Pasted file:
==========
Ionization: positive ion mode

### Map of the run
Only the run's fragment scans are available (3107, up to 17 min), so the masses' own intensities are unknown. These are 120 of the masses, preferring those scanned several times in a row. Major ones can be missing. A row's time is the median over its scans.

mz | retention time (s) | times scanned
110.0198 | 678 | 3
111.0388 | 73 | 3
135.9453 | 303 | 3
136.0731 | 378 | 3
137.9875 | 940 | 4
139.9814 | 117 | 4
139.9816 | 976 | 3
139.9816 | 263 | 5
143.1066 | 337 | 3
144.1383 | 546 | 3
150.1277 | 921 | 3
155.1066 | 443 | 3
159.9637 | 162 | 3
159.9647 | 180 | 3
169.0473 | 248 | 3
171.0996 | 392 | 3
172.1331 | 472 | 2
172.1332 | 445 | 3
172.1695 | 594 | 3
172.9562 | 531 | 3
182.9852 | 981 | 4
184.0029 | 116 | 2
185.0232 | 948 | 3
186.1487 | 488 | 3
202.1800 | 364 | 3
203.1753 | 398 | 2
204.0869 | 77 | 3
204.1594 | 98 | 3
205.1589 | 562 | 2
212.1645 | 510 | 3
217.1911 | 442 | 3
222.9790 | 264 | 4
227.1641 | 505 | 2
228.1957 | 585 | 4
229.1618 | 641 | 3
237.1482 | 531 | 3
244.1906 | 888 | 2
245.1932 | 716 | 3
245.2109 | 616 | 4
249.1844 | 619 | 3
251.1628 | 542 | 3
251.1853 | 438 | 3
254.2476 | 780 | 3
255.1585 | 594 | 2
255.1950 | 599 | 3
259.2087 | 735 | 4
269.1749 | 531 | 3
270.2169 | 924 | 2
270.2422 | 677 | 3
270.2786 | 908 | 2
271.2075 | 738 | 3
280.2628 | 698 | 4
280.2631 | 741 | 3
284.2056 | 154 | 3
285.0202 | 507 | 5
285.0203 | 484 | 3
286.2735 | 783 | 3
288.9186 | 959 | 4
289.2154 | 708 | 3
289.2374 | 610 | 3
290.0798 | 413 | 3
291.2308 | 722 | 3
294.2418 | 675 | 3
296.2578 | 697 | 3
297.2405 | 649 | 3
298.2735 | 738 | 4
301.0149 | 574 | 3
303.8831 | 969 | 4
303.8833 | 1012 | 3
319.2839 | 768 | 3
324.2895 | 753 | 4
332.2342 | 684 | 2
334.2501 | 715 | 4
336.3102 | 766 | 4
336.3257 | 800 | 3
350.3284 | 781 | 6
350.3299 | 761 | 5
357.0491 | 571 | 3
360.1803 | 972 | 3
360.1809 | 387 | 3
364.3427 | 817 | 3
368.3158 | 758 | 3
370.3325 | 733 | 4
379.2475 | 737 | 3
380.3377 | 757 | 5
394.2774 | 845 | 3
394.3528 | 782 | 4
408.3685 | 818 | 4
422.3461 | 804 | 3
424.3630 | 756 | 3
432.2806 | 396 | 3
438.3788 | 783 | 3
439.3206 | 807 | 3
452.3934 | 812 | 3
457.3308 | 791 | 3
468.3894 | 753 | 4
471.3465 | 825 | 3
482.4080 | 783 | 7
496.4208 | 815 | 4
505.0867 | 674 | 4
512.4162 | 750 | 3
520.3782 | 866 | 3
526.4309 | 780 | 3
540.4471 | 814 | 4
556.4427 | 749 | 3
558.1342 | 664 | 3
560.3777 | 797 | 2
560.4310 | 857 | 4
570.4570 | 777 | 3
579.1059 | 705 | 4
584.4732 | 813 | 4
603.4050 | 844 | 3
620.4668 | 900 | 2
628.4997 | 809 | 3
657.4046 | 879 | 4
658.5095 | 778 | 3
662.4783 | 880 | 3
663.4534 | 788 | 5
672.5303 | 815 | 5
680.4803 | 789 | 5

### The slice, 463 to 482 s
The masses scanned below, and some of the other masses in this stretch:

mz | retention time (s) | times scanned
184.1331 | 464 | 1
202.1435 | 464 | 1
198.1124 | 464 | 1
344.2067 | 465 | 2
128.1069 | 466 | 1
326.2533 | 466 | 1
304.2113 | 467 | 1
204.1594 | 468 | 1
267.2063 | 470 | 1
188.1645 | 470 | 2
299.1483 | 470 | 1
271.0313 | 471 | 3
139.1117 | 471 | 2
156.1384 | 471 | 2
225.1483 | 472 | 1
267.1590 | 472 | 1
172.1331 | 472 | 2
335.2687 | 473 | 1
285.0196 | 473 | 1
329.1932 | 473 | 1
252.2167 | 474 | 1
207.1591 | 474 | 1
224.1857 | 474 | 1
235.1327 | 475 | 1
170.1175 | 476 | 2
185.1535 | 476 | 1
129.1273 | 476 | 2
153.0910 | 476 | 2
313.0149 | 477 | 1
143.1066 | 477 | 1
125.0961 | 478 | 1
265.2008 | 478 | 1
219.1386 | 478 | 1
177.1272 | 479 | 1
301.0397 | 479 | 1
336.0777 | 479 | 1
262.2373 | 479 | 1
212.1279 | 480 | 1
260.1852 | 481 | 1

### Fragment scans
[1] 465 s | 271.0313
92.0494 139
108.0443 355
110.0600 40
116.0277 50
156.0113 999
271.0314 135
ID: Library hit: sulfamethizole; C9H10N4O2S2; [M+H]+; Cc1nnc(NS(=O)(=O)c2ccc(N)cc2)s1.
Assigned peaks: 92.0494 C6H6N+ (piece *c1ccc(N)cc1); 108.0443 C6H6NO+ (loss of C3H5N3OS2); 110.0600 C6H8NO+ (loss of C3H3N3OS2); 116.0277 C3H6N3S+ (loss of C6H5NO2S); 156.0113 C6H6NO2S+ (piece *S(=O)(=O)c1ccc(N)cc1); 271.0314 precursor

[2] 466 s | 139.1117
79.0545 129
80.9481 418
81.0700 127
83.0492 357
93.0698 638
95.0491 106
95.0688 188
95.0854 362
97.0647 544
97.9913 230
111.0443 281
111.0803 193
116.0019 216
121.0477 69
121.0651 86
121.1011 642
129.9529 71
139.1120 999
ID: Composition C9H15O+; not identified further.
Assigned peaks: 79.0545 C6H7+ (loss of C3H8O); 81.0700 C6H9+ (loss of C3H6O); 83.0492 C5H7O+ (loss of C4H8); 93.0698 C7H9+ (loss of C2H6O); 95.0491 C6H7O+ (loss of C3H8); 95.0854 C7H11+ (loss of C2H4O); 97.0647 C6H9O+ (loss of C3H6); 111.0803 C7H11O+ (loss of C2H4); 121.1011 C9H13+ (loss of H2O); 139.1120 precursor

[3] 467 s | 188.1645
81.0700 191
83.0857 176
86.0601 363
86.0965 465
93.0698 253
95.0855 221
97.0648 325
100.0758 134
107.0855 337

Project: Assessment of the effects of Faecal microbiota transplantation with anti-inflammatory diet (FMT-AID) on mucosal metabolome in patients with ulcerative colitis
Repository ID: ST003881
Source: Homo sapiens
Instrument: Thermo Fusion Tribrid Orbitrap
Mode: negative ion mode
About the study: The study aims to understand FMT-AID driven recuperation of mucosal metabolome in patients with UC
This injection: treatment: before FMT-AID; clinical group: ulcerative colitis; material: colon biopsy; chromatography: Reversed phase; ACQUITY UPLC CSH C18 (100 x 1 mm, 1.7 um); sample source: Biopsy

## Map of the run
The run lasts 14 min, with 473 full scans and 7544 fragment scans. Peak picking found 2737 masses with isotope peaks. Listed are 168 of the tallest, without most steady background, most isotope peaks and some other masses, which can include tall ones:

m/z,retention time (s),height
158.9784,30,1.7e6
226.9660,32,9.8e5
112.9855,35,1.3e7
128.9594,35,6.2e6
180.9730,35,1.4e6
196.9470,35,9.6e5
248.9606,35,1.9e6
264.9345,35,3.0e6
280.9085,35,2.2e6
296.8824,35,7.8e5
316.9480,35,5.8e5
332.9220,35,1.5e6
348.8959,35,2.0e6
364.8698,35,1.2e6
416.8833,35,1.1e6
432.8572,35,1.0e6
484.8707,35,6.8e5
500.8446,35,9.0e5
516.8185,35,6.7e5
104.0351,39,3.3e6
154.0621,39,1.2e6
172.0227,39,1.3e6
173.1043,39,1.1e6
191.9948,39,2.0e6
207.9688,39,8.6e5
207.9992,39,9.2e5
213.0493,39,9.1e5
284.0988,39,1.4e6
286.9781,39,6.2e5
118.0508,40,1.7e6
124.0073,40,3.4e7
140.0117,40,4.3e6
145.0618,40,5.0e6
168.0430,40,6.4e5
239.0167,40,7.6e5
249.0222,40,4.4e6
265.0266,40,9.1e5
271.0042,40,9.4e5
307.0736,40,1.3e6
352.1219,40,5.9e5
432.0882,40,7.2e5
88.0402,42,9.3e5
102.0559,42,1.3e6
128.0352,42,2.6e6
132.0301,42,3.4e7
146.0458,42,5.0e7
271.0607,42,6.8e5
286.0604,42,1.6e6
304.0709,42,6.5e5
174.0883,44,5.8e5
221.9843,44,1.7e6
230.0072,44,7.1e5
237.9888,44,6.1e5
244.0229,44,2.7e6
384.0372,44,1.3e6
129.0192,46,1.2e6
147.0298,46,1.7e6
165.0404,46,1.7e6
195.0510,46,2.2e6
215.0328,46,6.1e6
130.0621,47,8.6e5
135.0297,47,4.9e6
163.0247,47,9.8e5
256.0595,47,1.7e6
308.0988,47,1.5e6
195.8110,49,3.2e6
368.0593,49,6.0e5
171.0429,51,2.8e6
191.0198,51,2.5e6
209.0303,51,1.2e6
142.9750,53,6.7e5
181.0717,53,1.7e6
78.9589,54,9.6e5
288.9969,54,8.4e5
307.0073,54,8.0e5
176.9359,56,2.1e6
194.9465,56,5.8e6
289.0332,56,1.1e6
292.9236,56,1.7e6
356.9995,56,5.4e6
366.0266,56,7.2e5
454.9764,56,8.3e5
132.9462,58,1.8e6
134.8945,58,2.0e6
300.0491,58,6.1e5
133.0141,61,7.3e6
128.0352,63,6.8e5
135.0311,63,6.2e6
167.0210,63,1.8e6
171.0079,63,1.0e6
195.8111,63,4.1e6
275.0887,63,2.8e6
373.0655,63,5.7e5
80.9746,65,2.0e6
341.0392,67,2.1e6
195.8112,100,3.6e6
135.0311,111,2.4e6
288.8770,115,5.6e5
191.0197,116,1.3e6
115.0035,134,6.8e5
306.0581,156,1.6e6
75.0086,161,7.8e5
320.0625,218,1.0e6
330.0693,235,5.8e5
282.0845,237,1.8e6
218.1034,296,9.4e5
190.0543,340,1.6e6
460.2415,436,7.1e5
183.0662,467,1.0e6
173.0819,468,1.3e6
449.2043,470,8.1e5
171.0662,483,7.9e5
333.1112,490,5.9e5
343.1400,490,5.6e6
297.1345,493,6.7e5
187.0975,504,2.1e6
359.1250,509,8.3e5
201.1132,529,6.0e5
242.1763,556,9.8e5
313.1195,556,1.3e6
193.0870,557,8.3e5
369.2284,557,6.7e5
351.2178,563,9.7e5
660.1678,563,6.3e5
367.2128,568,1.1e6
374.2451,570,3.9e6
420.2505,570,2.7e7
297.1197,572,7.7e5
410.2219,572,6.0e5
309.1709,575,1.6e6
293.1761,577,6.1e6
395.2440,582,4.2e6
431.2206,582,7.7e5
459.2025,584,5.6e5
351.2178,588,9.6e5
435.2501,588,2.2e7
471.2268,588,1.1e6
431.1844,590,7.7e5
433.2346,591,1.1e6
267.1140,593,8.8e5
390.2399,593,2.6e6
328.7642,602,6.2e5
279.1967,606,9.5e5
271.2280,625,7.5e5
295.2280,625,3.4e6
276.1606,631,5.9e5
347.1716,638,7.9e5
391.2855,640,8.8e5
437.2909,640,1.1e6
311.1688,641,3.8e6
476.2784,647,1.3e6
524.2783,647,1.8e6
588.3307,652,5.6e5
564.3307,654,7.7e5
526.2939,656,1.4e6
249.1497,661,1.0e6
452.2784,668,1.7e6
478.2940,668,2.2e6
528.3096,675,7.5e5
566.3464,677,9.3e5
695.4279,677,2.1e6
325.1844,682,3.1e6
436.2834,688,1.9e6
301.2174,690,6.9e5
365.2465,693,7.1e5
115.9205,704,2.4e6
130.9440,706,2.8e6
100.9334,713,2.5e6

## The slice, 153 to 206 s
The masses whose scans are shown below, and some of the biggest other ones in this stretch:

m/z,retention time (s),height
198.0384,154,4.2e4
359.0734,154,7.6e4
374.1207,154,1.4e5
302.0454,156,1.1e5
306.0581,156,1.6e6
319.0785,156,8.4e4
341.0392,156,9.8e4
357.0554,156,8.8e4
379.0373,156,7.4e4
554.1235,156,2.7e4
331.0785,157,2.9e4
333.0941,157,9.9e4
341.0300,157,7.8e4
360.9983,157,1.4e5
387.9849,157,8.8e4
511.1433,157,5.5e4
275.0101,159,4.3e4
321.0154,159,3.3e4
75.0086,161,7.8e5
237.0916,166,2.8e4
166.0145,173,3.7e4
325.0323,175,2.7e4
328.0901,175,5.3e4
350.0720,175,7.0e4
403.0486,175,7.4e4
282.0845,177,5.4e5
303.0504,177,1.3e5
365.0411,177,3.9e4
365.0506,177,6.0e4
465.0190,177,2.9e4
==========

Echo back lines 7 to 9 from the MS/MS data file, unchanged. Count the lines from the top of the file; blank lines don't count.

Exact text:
135.9453 | 303 | 3
136.0731 | 378 | 3
137.9875 | 940 | 4